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Rubio, Grassley Lead Call for Administration to Protect American Victims of Palestinian Terrorism
Washington, D.C.– U.S. Senator Marco Rubio (R-FL) joined Judiciary Committee Chairman Chuck Grassley (R-IA) in leading 24 senators to urge the administration to provide its views to the U.S. Supreme Court in the Sokolow v. PLO case involving American victims of Palestinian terrorist attacks occurring in Israel in the early 2000s. The Supreme Court is currently considering whether to hear the case.
Led also by Senators Richard Blumenthal (D-CT), Sheldon Whitehouse (D-RI), Ted Cruz (R-TX) and Chris Coons (D-DE), the bipartisan Senate letter comes after Rubio joined Grassley and other senators in filing an amicus brief in support of the plaintiffs’ petition for certiorari in Sokolow v. PLO in April. The Senate amicus brief urges the Supreme Court to review a federal appeals court decision undermining the ability of U.S. victims of international terrorism to seek justice. The appeals court’s decision effectively ified the Antiterrorism Act of 1992, a law passed by Congress specifically intended to protect Americans abroad and to provide victims with a tool to bring terrorists to justice in U.S. courts.
In 2004, American victims sued the Palestine Liberation Organization (PLO) and Palestinian Authority (PA) under the Antiterrorism Act to recover damages. In 2015, after more than a decade of litigation, a unanimous jury awarded $655 million to the victims, finding that officers of the PA perpetrated several of the attacks and that the PLO and PA provided support to terrorist organizations involved in the attacks. On appeal, however, the 2nd U.S. Circuit Court of Appeals reversed the lower court’s verdict, reasoning that the PLO and PA are protected from U.S. court jurisdiction in the suit because the attacks “were not sufficiently connected to the United States” and were not “specifically targeted against United States citizens.”
On June 26, 2017, the Supreme Court requested the views of the United States before it determines whether to grant certiorari in the case. It has been over three months since the Court’s request, and it still remains unclear whether or when the administration will provide its views.
Other signatories include Senators John Cornyn (R-TX), Bill Nelson (D-FL), John Barrasso (R-WY), Tammy Baldwin (D-WI), Orrin Hatch (R-UT), Ed Markey (D-MA), Thom Tillis (R-NC), Elizabeth Warren (D-MA), John Boozman (R-AR), Catherine Cortez Masto (D-NV), James Risch (R-ID), Chuck Schumer (D-NY), James Inhofe (R-OK), Bob Casey (D-PA), Dean Heller (R-NV), Ron Wyden (D-OR), Susan Collins (R-ME) and Tammy Duckworth (D-IL).
The full text of the senators’ letter is below:
Dear Attorney General Sessions and Secretary Tillerson:
On June 26, 2017, the Supreme Court called for the views of the Solicitor General in Sokolow v. PLO, No. 16-1071, a case concerning the Anti-Terrorism Act of 1992 (“ATA”) that is currently on petition for a writ of certiorari to the United States Court of Appeals for the Second Circuit. We write to strongly urge the Administration to avoid any unnecessary delay and respond as soon as possible to the Court’s request for views in this important matter.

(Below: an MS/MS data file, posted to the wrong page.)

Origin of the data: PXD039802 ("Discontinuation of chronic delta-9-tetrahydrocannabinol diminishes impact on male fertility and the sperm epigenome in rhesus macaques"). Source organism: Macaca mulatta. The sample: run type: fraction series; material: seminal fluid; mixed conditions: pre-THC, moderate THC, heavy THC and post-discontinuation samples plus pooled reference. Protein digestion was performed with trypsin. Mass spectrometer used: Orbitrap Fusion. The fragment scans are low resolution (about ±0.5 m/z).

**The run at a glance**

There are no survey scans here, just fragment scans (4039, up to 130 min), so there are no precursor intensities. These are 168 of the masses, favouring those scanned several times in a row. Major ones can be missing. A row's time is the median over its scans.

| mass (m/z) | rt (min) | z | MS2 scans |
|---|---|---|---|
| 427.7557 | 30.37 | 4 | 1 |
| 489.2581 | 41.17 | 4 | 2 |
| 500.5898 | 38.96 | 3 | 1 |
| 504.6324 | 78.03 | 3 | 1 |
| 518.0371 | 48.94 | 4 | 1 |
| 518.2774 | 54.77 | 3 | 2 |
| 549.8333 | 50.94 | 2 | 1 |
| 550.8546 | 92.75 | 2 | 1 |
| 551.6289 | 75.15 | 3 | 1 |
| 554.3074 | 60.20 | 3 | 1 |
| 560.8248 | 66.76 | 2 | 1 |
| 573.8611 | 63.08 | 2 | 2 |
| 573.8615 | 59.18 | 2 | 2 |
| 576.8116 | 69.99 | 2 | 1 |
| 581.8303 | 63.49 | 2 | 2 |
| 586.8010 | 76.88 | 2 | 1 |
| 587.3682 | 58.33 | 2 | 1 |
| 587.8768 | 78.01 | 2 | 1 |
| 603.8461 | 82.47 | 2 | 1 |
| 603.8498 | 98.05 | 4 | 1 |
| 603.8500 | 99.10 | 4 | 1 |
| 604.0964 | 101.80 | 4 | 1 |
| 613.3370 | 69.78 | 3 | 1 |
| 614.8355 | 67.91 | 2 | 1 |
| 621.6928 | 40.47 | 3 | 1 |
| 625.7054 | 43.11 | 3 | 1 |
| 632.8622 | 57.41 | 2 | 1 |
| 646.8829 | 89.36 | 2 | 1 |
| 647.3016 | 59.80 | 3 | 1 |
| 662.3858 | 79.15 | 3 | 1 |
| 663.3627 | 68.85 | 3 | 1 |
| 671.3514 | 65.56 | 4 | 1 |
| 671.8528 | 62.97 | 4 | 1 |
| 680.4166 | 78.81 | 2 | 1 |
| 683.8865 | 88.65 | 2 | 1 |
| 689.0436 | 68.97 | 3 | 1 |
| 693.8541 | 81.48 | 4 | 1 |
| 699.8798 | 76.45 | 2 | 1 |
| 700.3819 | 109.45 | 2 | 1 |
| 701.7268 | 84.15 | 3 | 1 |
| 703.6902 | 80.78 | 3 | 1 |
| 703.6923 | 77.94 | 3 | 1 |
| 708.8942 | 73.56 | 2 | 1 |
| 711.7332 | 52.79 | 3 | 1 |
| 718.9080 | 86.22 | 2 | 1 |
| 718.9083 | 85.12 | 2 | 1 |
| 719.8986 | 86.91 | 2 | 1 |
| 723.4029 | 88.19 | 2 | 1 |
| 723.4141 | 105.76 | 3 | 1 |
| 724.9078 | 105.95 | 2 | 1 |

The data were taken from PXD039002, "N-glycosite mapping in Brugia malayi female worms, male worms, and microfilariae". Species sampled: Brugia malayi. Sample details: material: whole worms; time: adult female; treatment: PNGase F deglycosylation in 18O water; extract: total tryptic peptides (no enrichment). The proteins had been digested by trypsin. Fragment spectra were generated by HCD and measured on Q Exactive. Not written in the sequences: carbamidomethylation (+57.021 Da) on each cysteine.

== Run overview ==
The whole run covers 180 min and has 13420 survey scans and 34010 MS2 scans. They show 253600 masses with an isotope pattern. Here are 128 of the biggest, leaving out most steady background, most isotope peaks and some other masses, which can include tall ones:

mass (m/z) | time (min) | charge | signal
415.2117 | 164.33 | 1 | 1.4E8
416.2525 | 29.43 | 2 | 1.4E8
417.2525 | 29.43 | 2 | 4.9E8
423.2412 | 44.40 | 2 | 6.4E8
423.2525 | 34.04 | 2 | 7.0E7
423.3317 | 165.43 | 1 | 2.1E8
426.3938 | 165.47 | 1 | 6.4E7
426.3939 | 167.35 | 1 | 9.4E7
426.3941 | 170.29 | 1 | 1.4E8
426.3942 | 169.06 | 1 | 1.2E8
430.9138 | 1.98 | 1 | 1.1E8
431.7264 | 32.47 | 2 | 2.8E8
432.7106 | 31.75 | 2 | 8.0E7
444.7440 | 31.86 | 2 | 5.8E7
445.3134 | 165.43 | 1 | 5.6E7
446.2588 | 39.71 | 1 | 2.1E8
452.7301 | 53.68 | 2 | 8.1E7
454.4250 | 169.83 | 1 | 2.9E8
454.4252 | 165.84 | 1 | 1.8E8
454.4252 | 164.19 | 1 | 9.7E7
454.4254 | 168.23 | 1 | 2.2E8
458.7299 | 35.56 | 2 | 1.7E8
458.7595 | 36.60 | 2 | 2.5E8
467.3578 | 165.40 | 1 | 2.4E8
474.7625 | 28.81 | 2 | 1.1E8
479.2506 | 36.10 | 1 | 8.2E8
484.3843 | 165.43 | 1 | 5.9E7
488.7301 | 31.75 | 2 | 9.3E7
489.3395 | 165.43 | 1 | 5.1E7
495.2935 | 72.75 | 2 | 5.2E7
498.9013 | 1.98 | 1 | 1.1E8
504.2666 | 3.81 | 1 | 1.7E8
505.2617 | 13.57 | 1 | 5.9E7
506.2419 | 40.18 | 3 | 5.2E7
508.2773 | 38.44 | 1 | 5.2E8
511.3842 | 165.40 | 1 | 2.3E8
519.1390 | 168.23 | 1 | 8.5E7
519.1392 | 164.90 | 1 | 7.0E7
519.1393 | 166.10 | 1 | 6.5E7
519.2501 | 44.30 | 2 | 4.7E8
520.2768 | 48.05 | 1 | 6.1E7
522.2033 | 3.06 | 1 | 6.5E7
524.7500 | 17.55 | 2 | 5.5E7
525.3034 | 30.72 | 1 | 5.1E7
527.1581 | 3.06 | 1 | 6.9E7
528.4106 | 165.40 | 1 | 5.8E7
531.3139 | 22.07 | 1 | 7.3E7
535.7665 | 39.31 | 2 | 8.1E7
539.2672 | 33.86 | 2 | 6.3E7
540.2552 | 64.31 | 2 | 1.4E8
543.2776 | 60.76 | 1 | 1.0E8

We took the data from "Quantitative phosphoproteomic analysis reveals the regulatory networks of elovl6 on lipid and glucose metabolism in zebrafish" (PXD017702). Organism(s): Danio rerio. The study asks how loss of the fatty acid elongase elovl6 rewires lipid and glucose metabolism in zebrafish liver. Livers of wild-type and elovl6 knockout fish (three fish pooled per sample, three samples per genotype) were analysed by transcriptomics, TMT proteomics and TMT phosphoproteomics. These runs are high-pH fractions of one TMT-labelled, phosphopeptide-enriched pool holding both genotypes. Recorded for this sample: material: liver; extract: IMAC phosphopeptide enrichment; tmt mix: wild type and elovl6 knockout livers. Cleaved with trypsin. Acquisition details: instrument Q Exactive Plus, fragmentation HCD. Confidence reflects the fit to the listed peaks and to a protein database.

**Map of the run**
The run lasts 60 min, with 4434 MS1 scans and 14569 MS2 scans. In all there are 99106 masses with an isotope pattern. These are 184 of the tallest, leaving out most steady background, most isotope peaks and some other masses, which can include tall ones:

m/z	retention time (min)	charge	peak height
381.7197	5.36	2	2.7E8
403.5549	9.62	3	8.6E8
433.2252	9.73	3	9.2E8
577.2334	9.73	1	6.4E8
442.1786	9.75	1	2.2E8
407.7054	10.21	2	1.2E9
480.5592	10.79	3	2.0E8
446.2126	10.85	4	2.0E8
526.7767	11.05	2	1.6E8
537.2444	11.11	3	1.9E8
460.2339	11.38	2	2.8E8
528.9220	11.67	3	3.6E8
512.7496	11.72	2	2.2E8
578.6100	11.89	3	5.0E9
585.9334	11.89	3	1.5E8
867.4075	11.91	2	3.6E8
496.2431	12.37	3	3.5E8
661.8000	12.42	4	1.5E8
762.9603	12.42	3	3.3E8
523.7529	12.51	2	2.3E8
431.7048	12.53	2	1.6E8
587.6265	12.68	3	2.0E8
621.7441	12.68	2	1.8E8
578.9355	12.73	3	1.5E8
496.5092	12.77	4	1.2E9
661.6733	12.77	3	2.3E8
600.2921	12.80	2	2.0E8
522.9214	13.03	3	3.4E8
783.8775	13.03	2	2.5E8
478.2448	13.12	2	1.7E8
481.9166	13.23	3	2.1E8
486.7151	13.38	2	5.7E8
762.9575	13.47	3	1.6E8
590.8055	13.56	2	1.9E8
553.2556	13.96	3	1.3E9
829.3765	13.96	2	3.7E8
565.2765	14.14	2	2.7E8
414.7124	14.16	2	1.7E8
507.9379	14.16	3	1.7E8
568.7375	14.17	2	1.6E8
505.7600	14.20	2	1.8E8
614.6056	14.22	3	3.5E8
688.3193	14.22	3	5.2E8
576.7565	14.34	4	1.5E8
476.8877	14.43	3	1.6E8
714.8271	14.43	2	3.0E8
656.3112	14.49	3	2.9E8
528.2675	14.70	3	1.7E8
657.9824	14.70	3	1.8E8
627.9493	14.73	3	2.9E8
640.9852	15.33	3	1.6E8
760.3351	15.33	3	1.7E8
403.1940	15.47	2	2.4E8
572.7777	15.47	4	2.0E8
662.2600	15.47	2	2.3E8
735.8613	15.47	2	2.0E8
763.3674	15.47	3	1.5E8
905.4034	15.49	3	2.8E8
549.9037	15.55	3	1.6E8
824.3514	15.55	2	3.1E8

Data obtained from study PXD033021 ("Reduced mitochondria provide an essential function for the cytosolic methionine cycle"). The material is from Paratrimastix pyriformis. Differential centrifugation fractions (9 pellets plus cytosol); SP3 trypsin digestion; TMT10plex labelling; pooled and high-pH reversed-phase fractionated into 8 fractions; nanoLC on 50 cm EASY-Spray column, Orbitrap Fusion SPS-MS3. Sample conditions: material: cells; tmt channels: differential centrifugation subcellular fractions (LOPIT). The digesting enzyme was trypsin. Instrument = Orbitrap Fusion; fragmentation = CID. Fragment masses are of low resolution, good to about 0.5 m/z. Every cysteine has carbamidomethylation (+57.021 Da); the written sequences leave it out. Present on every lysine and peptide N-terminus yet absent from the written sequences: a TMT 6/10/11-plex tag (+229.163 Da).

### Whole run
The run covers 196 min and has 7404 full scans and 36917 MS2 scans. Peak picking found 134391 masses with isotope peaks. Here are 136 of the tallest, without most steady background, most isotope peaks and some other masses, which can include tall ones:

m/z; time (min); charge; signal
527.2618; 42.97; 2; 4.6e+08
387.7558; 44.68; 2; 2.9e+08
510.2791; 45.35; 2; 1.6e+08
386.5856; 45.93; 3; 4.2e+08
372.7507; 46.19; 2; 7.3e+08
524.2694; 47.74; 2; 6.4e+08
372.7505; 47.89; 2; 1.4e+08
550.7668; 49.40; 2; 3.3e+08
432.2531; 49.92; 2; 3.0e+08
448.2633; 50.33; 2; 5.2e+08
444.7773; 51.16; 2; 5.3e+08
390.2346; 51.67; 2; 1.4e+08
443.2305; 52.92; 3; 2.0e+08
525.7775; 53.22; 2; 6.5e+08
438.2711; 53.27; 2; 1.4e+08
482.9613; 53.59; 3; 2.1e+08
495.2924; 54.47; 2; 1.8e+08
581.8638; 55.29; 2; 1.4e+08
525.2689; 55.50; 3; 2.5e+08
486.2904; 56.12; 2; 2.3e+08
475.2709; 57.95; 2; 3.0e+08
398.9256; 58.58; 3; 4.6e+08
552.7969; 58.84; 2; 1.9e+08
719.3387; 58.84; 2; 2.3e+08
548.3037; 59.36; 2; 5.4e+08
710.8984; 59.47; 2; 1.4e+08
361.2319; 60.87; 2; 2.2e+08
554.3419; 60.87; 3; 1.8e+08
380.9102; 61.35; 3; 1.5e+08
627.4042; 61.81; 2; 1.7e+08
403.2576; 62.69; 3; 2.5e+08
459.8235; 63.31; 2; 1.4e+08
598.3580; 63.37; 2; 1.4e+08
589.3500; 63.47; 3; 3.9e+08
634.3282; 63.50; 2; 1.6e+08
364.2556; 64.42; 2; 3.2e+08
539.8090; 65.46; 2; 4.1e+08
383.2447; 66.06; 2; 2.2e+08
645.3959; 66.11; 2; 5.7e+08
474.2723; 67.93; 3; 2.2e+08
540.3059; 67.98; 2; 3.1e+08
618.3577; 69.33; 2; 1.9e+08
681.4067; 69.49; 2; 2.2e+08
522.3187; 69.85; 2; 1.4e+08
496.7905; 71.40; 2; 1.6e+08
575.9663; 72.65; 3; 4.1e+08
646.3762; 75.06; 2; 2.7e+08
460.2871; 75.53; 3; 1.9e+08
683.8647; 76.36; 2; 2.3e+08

Passed largely in response to the Palestine Liberation Organization’s 1985 murder of U.S. citizen Leon Klinghoffer aboard an Italian cruise ship, the ATA provides that perpetrators or supporters of international terrorism may be brought to justice in U.S. courts for injuring U.S. citizens regardless of where the injuries occurred. To accomplish this, the ATA provides for extraterritorial jurisdiction over terrorist acts abroad against Americans. As you know, both the State Department and Justice Department supported the enactment of the ATA.
In Sokolow, the ATA worked just as Congress intended: American victims secured a unanimous verdict against the PLO and Palestinian Authority (“PA”), whom the jury found liable for perpetrating and materially supporting acts of international terrorism abroad against U.S. citizens. The Court of Appeals for the Second Circuit, however, vacated the jury’s decision, holding that the PLO and PA were protected from U.S. courts’ exercise of jurisdiction because the terror attacks “were not sufficiently connected to the United States.”
Ironically, the Second Circuit’s decision throwing out the verdict for lack of jurisdiction is precisely the result that the ATA was enacted to avoid. If left to stand, the decision casts severe doubt on the continued ability of other American victims of international terrorist attacks to obtain some semblance of justice in our nation’s courts against the perpetrators, and undermines a key counterterrorism tool that was deliberately crafted by Congress with the support and assistance of your Departments.
The Sokolow plaintiffs have since filed a petition for certiorari, and amicus briefs were promptly filed in support thereof by the House of Representatives and a bipartisan group of twenty-three United States senators. It has now been over three months, however, since the Court requested the views of the United States, with little indication at this time that such views will soon be provided to the Court.
The case is now in its fourteenth year. One of the plaintiffs—the father of a boy killed in a bombing at the Frank Sinatra International Student Center in Jerusalem—has already died without seeing the case finalized. Justice for American victims of international terrorism should not be delayed any longer.
Accordingly, we urge the Administration to demonstrate its resolve to combat international terrorism and put American victims first by avoiding any unnecessary delay and responding as soon as possible to the Supreme Court’s request for the views of the United States in this matter.